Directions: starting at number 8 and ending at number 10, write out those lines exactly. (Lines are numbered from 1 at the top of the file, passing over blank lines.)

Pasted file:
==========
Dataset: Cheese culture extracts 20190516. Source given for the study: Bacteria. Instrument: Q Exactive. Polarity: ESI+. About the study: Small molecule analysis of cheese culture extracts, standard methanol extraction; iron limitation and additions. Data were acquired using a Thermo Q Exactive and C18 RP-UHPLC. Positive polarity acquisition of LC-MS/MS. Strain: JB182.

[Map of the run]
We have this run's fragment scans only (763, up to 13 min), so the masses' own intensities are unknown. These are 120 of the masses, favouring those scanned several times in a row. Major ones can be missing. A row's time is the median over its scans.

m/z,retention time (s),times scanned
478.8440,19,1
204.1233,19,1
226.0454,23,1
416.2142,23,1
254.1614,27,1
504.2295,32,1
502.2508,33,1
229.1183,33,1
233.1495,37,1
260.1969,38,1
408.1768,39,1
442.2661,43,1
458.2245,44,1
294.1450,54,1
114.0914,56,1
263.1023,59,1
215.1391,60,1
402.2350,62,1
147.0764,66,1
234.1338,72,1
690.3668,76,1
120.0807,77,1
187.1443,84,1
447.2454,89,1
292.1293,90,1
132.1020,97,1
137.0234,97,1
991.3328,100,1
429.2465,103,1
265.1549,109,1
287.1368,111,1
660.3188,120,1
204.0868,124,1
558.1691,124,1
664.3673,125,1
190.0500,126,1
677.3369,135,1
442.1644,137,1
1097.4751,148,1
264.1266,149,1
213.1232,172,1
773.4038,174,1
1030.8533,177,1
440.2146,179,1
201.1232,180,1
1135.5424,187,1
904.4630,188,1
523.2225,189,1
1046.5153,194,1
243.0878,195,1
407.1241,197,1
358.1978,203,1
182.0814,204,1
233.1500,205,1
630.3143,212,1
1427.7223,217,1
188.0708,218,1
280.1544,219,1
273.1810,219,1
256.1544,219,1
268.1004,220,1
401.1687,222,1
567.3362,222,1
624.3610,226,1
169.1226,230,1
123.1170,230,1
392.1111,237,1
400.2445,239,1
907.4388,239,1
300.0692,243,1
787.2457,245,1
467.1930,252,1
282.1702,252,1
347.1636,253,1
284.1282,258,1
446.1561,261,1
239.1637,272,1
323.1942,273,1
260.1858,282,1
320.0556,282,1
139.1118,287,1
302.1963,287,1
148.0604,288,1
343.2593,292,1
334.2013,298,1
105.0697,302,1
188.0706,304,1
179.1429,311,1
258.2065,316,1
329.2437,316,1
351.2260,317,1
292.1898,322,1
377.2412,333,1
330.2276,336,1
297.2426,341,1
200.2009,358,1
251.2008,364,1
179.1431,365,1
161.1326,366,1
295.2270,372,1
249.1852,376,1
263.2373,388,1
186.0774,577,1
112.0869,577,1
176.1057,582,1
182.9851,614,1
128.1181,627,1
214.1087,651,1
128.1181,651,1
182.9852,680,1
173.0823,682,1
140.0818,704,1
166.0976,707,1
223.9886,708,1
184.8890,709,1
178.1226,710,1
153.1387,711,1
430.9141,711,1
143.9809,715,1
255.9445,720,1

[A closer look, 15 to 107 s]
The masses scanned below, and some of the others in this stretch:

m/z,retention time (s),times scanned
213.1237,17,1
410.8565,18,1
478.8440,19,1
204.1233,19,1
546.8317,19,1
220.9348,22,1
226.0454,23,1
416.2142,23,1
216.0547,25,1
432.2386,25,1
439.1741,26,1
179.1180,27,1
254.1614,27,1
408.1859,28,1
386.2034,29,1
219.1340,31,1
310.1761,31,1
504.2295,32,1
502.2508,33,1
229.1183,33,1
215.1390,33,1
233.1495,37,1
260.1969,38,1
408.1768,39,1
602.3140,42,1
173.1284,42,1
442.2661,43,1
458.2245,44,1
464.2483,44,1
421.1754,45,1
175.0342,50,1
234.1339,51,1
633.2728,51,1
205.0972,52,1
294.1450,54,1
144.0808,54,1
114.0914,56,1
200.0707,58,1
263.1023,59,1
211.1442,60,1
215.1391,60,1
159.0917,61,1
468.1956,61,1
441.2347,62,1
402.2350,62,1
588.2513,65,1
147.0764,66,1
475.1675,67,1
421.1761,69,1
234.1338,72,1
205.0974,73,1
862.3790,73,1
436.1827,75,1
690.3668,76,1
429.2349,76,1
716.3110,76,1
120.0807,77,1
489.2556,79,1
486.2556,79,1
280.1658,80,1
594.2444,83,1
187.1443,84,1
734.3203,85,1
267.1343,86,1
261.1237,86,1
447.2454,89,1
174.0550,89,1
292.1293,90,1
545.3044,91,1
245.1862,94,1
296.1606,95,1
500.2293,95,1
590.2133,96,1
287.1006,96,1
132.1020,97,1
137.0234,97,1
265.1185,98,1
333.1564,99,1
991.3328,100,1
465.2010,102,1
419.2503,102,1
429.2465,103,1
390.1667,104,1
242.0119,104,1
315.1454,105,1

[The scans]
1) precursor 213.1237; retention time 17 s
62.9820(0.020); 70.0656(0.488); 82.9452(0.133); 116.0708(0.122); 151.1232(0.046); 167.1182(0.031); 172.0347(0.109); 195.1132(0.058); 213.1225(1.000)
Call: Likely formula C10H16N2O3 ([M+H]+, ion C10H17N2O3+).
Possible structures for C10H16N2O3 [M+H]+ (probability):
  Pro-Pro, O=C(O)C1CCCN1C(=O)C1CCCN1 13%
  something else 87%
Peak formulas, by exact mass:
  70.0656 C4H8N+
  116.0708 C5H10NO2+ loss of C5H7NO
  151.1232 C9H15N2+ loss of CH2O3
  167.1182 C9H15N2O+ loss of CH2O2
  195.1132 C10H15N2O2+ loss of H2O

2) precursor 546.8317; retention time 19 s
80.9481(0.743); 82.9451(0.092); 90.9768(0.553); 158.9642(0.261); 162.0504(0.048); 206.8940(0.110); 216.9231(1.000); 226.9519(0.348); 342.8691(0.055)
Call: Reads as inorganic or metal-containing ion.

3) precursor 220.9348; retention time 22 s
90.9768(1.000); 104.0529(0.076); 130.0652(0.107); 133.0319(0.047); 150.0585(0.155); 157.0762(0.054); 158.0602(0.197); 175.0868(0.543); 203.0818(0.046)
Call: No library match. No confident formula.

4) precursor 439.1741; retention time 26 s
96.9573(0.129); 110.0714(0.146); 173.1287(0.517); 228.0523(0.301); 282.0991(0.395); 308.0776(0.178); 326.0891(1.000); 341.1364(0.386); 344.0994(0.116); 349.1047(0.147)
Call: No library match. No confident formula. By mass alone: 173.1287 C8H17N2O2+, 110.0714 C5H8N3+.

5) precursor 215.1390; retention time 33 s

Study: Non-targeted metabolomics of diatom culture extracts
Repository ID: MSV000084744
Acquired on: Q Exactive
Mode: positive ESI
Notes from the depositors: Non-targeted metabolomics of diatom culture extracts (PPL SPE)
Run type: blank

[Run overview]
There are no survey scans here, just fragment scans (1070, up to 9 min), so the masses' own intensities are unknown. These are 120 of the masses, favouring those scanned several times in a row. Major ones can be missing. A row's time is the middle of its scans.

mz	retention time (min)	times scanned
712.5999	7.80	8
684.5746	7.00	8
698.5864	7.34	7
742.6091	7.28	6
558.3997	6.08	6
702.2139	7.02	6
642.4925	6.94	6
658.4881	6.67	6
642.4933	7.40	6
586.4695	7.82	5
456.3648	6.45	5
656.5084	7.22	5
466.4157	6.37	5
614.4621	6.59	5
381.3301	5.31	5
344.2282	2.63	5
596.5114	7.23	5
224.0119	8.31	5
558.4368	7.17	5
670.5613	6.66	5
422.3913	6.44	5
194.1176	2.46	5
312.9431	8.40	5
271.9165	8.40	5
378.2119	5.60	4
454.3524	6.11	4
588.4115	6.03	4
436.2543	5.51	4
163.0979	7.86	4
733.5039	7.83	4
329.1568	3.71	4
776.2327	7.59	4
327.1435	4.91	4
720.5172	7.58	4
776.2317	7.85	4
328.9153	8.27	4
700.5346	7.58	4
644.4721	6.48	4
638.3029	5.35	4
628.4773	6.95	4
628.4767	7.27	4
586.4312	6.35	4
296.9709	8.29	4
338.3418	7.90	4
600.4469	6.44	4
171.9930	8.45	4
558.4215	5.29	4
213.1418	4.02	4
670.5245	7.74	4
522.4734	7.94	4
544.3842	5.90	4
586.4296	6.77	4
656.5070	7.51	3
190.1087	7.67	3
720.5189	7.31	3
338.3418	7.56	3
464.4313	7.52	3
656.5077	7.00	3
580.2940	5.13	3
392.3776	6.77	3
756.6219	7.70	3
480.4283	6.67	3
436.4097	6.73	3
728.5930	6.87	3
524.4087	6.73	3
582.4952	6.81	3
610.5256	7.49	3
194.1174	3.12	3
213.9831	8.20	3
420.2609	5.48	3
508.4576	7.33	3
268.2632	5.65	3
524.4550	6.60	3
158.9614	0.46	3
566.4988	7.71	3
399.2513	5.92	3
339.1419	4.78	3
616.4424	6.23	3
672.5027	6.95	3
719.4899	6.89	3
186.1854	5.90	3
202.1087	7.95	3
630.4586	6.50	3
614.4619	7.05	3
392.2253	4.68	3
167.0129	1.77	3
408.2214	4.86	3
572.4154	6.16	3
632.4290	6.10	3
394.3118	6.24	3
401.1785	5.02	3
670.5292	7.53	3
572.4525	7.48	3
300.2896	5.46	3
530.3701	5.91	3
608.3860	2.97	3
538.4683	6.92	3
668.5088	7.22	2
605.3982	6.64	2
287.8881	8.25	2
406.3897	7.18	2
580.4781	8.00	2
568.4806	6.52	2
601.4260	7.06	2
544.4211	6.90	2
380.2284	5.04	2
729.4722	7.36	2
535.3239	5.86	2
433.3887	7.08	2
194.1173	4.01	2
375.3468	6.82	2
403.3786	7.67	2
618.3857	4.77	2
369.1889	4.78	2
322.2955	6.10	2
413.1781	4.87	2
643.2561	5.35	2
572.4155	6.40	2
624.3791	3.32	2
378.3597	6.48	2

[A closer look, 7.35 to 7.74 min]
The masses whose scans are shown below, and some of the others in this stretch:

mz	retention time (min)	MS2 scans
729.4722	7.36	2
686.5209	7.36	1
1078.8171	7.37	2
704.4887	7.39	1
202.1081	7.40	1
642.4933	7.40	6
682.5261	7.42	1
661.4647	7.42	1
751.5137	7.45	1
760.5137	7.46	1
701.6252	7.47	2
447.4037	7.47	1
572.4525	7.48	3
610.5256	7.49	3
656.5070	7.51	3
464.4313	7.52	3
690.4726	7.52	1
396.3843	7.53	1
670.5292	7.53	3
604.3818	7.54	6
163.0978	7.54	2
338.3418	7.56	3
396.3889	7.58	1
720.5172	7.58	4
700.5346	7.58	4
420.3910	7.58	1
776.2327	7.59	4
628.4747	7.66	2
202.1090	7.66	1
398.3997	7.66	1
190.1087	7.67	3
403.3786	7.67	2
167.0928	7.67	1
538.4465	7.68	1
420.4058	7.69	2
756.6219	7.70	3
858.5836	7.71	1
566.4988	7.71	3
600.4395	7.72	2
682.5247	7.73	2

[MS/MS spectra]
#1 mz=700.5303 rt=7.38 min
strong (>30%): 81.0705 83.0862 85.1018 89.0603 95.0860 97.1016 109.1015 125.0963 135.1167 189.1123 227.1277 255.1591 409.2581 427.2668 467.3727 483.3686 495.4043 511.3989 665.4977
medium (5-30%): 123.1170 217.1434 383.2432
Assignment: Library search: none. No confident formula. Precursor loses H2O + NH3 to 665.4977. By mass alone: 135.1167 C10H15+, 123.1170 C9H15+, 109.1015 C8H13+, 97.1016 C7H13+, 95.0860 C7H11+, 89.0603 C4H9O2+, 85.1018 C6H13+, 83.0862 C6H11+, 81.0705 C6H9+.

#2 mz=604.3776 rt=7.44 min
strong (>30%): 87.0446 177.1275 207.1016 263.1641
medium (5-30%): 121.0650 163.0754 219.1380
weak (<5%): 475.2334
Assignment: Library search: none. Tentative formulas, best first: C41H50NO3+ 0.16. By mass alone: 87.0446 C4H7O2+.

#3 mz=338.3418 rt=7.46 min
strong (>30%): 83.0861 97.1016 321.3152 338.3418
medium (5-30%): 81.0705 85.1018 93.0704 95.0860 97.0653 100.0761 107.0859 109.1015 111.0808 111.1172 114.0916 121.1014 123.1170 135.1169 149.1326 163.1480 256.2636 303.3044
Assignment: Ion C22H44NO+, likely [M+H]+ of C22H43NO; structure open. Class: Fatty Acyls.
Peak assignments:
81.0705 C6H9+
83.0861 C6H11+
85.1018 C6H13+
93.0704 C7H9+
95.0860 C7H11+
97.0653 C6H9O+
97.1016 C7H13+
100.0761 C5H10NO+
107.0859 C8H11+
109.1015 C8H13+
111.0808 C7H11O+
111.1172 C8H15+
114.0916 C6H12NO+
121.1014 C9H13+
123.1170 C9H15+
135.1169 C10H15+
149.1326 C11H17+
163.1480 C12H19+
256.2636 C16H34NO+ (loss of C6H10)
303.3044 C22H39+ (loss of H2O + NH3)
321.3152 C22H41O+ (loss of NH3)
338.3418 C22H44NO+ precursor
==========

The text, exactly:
416.2142,23,1
254.1614,27,1
504.2295,32,1